Not generally ideal. This is where a “cloud integration service” comes into play. One such integration service I’ve been playing with is Zapier. These guys are great. They have a bajillion “Zaps” for interacting with just about everything you can think of and a lot you’ve probably never heard of but sound really cool.

Let’s dig in to see how this would work. I’ve created a Zapier account and I’d like to initiate events from my Slack chat. I hop over to Zapier and create a new Zap. I select the Slack Trigger and New Message Posted occurs. I’ve selected the venerable xMatters Action and the only option (for now) is Create Event.

After jumping through the OAUTH hoops to authenticate Slack to Zapier I get the satisfying “Account is working” message. Then I do similar for xMatters using a REST User.

So, we probably don’t want to create an event for every single Slack message! Talk about communications overload. Let’s add in a filter to make it only fire when we have a message with specific text. In this case, I’ve chosen “xM SENDEVENT”. Seems like slim chances someone would start a message like that accidentally.

The next step is to map the stuff from Slack to the stuff in xMatters. My form has two properties, a Message and a Room (which Slack actually calls “Channel”, but for our purposes it is the same). So I throw in the Web Service URL from my form and select the Slack fields to go to which properties. Sweet.

Oh, scrolling down, there is one more entry for Recipients. What to do about this one? Showing all the fields from Slack doesn’t really help us. It wouldn’t make sense to target the message to the User writing the message. Text is obviously not a user nor a group and even if it were, what would the message be? Timestamp, Token, User ID and Channel ID are all out because, well, numbers are not people. Or groups. Usually. For now, let’s just enter the Channel Name and we’ll discuss options later.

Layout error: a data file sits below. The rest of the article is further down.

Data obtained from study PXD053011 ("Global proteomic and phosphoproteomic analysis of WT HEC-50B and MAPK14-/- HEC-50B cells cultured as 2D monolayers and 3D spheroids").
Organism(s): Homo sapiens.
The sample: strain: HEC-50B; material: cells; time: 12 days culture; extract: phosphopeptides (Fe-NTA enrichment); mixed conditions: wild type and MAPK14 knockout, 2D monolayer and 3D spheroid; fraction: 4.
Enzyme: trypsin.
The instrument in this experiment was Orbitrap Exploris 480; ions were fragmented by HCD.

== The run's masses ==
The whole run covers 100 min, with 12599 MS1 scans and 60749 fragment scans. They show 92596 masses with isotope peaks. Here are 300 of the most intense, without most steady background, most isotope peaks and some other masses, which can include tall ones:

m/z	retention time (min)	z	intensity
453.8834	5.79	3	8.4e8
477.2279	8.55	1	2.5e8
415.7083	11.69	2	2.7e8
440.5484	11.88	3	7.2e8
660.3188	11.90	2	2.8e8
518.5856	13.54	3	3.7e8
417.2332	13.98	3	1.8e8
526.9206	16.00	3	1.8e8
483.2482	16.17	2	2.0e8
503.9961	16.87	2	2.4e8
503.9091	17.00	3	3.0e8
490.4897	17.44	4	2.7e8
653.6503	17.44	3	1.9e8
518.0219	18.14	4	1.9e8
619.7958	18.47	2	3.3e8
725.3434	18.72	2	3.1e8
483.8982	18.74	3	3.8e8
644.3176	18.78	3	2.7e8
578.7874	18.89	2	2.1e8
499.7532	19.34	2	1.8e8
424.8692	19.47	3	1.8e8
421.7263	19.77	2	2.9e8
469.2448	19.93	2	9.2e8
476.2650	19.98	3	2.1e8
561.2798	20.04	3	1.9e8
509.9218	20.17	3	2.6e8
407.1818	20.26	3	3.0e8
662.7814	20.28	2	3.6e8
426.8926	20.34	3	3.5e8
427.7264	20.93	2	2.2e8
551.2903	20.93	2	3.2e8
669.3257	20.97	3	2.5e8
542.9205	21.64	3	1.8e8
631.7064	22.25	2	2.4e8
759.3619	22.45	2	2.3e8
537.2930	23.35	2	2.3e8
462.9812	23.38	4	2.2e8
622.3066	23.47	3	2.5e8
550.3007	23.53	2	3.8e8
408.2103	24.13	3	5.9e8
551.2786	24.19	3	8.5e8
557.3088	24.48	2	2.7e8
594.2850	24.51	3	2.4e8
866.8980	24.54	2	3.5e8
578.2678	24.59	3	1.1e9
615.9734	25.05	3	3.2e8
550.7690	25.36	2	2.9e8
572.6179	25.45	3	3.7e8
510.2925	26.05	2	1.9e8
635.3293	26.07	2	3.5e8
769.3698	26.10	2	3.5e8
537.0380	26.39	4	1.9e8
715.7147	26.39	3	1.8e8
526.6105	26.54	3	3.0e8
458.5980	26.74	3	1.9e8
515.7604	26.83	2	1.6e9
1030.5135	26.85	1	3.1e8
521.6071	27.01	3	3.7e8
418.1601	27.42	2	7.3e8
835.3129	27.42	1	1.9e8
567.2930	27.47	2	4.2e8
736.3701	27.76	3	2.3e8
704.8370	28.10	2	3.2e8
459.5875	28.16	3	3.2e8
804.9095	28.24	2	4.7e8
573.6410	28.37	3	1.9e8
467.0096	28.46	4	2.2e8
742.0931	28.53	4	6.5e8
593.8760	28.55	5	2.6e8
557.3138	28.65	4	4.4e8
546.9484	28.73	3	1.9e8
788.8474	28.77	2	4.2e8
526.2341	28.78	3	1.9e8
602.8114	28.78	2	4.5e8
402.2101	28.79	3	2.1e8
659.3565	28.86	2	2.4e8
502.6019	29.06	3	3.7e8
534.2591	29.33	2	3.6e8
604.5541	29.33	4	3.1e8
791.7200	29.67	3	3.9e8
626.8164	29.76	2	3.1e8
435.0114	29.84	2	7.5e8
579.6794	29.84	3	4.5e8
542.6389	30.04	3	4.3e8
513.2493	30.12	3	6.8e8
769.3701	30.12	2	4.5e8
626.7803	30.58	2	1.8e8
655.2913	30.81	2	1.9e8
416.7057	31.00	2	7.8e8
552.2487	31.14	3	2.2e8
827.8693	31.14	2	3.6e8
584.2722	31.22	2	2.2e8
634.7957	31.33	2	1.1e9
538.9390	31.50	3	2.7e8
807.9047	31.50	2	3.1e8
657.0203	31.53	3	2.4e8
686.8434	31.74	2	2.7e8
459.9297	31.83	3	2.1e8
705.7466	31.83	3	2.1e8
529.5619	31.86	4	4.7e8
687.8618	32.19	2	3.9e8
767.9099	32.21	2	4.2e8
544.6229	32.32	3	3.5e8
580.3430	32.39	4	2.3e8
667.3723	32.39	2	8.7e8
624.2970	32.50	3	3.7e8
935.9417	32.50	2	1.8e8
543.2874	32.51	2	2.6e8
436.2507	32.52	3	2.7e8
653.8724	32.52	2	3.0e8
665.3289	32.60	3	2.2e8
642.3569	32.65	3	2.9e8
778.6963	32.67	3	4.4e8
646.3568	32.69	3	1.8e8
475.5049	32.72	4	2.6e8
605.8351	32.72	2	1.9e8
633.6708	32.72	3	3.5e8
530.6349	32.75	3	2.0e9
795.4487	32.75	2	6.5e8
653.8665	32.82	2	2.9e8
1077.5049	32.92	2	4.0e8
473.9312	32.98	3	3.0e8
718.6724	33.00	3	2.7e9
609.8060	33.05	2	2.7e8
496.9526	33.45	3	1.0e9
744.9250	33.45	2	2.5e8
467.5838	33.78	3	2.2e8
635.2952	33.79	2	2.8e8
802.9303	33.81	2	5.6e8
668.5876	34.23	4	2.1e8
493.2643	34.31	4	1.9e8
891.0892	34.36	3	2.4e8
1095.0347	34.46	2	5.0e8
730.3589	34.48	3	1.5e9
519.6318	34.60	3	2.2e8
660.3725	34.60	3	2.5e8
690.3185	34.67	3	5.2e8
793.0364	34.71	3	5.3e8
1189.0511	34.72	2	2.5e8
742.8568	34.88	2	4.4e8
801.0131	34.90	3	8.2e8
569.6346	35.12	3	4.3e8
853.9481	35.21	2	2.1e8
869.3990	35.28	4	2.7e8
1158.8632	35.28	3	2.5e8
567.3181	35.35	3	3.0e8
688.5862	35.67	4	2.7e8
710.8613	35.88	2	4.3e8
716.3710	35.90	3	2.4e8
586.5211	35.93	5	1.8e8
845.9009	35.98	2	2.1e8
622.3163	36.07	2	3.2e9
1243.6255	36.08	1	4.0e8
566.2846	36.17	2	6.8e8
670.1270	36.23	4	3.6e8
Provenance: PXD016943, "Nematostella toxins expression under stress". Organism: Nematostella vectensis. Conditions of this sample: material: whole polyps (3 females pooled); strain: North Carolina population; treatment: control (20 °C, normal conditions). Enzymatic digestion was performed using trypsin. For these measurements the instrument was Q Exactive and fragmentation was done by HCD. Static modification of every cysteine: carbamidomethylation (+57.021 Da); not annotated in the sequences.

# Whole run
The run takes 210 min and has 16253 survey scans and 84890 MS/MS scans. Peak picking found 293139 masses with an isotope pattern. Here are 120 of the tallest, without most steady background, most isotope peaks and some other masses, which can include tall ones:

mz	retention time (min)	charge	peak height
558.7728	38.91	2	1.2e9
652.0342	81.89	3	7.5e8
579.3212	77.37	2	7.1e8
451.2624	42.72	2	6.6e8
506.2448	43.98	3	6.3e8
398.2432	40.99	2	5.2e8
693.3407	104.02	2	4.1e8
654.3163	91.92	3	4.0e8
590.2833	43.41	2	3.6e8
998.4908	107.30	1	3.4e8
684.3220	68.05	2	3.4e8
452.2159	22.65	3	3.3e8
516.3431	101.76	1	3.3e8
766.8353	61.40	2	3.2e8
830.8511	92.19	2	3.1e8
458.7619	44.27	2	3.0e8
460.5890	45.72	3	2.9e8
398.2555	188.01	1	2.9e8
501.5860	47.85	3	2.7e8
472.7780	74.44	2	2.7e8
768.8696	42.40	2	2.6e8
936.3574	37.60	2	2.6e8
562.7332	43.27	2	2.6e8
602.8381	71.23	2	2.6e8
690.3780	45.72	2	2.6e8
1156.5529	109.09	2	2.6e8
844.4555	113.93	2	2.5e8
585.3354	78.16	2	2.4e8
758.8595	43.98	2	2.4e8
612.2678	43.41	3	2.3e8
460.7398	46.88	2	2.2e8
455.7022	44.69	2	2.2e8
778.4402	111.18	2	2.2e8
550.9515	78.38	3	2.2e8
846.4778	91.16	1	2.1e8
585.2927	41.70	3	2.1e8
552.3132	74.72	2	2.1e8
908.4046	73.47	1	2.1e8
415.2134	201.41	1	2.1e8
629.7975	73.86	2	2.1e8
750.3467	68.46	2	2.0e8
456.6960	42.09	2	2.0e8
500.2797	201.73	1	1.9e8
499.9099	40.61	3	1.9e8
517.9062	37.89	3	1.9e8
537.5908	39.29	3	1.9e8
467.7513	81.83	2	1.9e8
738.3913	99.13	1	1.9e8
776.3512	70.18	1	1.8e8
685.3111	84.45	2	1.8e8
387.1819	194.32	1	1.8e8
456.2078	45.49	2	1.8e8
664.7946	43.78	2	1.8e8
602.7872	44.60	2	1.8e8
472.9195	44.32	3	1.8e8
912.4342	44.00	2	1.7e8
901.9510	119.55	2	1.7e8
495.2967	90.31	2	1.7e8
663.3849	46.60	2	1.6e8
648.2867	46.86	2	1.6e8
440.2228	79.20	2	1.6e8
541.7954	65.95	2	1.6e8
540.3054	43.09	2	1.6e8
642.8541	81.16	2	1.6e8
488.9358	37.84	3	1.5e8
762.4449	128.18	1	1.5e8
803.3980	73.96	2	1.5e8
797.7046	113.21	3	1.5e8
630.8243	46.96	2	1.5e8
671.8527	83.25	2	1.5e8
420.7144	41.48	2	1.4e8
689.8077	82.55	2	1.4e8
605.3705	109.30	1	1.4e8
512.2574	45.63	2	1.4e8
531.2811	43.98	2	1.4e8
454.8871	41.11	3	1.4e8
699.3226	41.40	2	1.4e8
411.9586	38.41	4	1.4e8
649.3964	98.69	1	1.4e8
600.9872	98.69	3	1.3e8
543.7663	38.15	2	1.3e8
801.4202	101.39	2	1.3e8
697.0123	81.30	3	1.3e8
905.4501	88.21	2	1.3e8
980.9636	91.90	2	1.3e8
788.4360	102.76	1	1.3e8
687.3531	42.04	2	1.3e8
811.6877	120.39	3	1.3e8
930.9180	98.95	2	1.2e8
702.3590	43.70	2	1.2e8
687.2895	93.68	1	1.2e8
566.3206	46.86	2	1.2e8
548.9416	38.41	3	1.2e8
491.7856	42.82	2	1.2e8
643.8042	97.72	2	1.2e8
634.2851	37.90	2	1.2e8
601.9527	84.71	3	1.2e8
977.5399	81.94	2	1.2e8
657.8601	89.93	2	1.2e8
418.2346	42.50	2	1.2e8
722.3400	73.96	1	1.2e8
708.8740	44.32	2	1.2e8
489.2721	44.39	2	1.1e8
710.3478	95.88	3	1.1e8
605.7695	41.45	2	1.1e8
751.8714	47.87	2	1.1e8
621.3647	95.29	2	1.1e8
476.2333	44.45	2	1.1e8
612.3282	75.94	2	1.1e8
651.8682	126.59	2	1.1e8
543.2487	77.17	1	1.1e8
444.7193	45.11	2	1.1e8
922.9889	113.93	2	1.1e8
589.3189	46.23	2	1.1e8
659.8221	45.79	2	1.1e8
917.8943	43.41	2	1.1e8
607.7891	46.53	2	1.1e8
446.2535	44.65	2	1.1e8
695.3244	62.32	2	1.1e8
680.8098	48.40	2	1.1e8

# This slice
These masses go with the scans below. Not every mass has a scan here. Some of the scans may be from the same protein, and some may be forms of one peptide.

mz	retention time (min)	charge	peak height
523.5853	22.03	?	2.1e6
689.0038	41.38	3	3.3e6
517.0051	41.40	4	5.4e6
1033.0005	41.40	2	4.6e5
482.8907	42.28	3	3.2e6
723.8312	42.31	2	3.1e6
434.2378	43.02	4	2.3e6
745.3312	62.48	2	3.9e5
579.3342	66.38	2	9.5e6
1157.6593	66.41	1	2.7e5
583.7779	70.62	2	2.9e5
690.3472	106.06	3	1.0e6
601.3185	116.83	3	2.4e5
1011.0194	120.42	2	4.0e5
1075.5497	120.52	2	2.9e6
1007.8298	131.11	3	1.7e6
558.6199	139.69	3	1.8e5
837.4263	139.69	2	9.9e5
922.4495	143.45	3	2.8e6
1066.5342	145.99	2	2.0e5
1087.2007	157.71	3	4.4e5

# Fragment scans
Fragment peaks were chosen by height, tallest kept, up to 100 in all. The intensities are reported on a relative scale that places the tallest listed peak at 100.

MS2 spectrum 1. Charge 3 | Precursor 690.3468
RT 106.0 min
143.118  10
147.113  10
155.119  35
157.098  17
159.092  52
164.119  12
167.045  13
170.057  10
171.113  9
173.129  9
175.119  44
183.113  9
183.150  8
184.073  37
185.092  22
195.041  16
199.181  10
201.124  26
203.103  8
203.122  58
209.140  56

So, let’s test it! Back in Slack, I entered some text:

Unfortunately no confirmation or acknowledgement an event was initiated, but we can check xMatters and see that indeed, an event was initiated:

 

 

Ok, not bad. We were able to get Slack to send events to xMatters just by typing stuff in the Slack channel and we didn’t have to use an Integration Agent. We had to use the Slack channel as the recipients because there was no logic to run to determine who to target. It also would be nice to get some kind of acknowledgement good or bad about the creation of the event. And of course this requires signing up for the Zapier service. Using another Zap, we could get the delivery status and response information posted to the originating channel.

One other option is to use the new Hubot integration for xMatters that was recently released. This provides a way to parse out the recipients and also has a listener for dealing with the callbacks.

There might be another option in the works as well. Keep watching this space